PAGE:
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Paulo Adalberto Zanetti, the chief executive officer of Vale Do Ivaí, tells Lee Weingast how the company makes the most out of sugarcane, producing sugar, alcohol and more.

The search for alternatives to petroleum-based fuels is often in the headlines and on our minds these days. And while there are so many uses for petroleum, there is also a variety of valuable things that come from sugarcane. The Brazilian company Vale do Ivaí is taking full advantage of the fibrous stalk to produce not just the obvious, sugar, but also ethanol, yeast and even electricity.
Located in Vale do São Pedro do Ivaí in the southern Brazil state of Paraná, Vale do Ivaí was founded in 1981. Spurred by the Brazilian government’s pro-alcohol program, which provided incentives for large-scale sugarcane growers to produce ethanol alcohol as an alternative fuel, the company has seen a steady increase in production over the years.

ETHANOL MAKING SENSE NOW AND IN THE FUTURE
Besides the obvious reason of reducing dependence on fossil fuels, ethanol makes sense in terms of efficiency. Vale do Ivaí’s Chief Executive Officer, Paulo Adalberto Zanetti, explains that “alcohol is better for the health of the car’s engine. And, at 75 percent of the price of gas, alcohol is competitive.” Indeed, ethanol can promote better performance, especially for cars, like 40 percent of newer Brazilian models, with modified engines that run well on any combination of gasoline and ethanol.

During the company’s infancy, its sole product was hydrated ethanol, a ready-to-use fuel for cars composed of 93 percent alcohol and 7 percent water. Until the end of the 1980s, all the sugarcane used by Ivaí was grown by local farmers and purchased by Ivaí. Now, since the establishment of Ivaicana Agropecuária Ltd. in 1989, the branch of Ivaí created to produce sugarcane in conjunction with other regional producers in order to regulate the supply, the company has grown 83 percent of the cane used in its plants. The remainder of the raw material is cultivated by outsourced partner farmers to whom Vale do Ivaí provides technical and agricultural assistance.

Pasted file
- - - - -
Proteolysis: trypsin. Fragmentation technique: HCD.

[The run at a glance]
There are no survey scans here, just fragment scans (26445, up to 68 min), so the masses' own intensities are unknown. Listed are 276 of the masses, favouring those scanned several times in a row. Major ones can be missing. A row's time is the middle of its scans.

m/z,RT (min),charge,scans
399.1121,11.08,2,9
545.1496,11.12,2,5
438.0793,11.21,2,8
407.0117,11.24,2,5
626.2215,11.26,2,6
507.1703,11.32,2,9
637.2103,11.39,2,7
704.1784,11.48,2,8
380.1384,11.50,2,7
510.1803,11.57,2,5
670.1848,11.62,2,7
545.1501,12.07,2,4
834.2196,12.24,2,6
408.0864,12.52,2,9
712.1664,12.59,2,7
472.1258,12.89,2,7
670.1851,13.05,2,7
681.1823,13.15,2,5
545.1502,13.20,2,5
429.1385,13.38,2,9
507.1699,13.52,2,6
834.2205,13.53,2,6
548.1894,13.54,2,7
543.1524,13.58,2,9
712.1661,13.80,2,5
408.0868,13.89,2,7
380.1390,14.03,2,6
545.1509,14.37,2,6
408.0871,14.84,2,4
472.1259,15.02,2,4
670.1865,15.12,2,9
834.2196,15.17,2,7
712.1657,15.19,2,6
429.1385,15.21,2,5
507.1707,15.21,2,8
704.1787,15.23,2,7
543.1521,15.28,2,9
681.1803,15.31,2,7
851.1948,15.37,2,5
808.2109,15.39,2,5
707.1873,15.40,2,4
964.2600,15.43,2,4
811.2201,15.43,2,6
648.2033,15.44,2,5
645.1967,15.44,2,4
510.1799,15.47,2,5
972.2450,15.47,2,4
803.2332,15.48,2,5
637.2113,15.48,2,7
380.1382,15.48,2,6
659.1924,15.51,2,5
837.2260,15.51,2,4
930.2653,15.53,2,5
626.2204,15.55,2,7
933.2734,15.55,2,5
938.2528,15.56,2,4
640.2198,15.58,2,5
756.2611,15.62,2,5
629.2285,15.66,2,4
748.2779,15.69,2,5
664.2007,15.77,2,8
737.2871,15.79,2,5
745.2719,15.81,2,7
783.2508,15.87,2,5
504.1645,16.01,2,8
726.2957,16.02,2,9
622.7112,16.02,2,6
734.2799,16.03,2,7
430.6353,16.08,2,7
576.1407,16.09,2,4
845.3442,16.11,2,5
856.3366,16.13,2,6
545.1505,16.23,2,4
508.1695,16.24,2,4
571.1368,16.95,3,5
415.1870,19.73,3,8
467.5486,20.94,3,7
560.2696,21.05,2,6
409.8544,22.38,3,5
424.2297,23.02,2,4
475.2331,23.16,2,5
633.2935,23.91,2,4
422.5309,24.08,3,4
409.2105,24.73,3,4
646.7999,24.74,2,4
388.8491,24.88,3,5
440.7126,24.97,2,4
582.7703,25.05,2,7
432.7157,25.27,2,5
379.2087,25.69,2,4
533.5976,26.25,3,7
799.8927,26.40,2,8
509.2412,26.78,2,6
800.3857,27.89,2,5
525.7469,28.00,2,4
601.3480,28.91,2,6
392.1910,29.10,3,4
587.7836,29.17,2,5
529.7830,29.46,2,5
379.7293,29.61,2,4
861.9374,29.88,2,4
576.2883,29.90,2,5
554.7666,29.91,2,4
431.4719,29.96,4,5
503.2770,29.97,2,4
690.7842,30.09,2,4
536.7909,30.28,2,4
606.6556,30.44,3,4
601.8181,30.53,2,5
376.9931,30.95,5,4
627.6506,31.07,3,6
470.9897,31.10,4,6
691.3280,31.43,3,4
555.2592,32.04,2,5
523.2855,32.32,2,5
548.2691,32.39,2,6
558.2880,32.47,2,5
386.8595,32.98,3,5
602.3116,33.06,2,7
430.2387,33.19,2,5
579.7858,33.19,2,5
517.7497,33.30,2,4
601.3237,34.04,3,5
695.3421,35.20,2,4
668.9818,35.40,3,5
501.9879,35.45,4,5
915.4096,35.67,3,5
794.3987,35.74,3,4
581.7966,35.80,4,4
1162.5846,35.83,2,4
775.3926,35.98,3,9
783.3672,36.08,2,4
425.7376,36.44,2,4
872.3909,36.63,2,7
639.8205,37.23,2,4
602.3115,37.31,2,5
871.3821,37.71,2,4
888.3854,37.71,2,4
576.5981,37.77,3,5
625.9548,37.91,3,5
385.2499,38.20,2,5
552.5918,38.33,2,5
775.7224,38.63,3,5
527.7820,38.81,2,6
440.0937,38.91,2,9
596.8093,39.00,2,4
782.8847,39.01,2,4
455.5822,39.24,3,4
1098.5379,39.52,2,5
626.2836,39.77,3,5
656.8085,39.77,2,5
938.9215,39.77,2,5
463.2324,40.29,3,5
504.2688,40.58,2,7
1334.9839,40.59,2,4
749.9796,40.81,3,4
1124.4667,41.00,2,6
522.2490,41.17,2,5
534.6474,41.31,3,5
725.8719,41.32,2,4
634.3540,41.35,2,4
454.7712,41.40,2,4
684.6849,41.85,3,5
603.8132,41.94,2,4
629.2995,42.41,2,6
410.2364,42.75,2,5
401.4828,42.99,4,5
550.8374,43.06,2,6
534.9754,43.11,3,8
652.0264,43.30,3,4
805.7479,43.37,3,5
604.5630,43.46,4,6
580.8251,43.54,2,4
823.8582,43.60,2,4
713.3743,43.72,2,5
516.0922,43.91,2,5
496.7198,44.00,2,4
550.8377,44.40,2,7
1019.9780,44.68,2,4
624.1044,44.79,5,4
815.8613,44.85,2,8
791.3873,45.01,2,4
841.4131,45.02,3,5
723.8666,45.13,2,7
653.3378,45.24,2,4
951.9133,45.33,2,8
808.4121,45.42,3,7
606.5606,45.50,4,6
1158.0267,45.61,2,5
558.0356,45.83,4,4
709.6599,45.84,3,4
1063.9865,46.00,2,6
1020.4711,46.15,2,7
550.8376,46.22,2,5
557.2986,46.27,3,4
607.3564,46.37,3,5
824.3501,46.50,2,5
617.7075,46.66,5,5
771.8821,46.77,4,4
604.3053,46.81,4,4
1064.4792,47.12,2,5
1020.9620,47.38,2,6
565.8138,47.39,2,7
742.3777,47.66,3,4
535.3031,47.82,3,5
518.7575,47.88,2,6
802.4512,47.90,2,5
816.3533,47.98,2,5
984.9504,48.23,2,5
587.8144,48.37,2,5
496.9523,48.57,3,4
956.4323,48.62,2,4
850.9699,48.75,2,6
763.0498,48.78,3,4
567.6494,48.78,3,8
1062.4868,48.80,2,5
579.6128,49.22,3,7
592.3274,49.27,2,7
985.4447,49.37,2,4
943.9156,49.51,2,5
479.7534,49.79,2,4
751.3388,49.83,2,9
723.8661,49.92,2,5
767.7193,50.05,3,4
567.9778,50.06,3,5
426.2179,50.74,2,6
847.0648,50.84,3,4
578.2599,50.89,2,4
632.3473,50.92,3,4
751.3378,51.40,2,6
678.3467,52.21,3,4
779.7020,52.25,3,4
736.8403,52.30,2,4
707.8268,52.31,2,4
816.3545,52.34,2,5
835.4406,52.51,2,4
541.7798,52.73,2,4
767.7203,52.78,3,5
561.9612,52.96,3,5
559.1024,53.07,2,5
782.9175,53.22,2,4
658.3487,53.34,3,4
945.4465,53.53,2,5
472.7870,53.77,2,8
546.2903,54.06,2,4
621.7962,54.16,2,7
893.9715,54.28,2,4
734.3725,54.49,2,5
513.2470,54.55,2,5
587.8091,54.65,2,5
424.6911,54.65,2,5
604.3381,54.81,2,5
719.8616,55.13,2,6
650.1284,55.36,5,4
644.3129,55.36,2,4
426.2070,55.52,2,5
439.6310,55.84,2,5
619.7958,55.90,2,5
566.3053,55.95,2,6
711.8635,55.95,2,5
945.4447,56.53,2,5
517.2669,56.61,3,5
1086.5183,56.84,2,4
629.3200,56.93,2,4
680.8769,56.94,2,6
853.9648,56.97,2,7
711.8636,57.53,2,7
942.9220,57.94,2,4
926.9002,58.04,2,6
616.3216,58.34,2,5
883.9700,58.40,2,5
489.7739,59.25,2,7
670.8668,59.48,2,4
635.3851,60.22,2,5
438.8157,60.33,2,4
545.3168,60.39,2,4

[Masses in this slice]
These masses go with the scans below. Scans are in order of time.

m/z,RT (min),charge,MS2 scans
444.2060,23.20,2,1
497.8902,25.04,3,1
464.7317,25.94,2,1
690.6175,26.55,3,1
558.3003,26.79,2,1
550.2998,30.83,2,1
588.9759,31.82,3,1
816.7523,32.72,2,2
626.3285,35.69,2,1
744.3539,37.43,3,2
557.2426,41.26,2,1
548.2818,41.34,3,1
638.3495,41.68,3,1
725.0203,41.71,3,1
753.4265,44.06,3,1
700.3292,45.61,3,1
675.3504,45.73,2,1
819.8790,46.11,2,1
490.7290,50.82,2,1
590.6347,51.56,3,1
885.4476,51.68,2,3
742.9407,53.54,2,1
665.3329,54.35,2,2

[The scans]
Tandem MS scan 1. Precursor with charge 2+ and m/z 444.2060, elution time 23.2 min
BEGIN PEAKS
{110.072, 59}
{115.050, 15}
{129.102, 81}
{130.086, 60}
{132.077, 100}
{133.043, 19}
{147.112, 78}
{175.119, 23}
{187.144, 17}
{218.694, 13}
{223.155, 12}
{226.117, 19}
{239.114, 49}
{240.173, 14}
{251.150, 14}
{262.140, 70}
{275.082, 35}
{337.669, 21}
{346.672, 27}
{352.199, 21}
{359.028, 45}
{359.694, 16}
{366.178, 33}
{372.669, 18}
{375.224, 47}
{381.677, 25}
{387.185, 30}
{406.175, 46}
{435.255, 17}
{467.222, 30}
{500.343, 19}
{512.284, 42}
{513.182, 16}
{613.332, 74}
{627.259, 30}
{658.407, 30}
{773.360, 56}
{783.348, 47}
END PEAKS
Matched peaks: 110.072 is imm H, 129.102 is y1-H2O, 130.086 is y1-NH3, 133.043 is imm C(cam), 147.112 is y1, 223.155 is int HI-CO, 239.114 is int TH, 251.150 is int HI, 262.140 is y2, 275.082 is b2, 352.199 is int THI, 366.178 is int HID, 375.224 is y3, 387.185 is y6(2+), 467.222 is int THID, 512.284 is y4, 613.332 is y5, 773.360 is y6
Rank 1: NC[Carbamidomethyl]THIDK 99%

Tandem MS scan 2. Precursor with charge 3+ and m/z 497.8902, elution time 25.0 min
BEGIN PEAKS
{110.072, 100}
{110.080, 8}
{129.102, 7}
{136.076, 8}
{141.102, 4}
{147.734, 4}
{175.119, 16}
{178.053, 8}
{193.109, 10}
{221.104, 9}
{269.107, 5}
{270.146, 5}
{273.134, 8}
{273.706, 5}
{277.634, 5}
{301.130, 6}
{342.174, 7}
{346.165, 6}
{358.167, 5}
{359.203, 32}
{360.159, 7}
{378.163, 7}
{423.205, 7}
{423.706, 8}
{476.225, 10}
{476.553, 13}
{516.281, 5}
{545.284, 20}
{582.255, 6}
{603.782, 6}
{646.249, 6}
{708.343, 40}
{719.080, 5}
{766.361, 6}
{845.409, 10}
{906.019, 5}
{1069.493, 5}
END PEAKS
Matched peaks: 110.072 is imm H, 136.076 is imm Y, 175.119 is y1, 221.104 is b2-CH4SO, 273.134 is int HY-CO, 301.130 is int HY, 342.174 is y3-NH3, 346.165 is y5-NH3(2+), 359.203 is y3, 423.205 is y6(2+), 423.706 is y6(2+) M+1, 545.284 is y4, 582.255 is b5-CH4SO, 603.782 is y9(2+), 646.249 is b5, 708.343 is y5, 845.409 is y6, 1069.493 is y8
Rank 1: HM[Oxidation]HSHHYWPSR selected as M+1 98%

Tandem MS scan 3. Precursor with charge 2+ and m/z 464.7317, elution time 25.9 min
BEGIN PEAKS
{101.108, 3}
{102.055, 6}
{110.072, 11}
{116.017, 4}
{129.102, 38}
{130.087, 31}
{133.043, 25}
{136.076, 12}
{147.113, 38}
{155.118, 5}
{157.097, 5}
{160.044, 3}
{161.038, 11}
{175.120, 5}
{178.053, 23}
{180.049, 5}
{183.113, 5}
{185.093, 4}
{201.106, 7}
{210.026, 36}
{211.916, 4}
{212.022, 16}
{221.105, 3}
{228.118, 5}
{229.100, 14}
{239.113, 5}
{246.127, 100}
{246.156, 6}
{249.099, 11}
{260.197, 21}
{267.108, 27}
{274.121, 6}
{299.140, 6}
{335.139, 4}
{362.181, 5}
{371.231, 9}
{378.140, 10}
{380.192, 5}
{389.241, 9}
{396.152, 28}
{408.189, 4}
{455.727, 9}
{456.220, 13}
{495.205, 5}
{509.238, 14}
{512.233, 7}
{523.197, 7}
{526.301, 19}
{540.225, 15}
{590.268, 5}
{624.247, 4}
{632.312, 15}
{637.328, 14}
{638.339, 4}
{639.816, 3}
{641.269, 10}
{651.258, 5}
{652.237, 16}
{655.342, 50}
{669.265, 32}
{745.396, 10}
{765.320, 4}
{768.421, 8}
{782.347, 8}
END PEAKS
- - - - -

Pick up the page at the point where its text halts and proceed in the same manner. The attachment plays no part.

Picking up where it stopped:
What makes Vale do Ivaí such a strong, healthy company? A high yield in its agricultural production, among the best in the country, is due to the superb climate and soil of the region assisted by the company’s expert technology. The company’s clear three-pronged strategy has proven extremely successful. Focus and investments in shipping and storage logistics, a process of diversification along with steps to increase volume, has allowed the company to improve and grow steadily. In a state in which 90 percent of sugar produced is exported, Vale do Ivaí is very competitive and exports 100 percent of the sugar it produces.

LOGISTICS IN BRAZIL AND OVERSEAS
The company’s storage facilities are conveniently located near major highways and railways. A modern shipping terminal with a capacity for 54,000 tons of sugar, and a planned alcohol pipeline give Vale do Ivaí an edge in the sector. All the sugar produced by Vale do Ivaí is exported. It is sold through traders to Russia, the Middle East and Africa with contracts made for future delivery and prices fixed by the New York Stock Exchange. Currently, 30 percent of its alcohol is sold to clients abroad and the company expects that number to climb to 90 percent in the near future. Vale do Ivaí’s own company, CPA Trading, is responsible for sales and shipping on both the domestic and export fronts. CPA deals with negotiations between the plant and fuel distributors such as Petrobrás, Shell and Esso. Ethanol, also sold through traders, goes to Europe, Japan, Korea and Mexico while yeast is sold to 76 countries in Europe, the United States, Latin America, China and Japan.

Always striving for growth and improvement, in 2002 Vale do Ivaí formed a partnership with the American company Alltech to produce yeast. The yeast is made from fermentation of sugarcane and is destined as a natural protein additive in animal feed. Vale do Ivaí is the sole supplier of molasses, the raw material for yeast production. In 1991, in response to the growing demand for anhydrous ethanol alcohol, used as an additive in gasoline, Vale do Ivaí added this product to its roster. In 1993, in another move toward diversification, Vale do Ivaí began to put its sugarcane to use in the production of sugar. That first harvest yielded 13,226 tons of the sweet, white powder.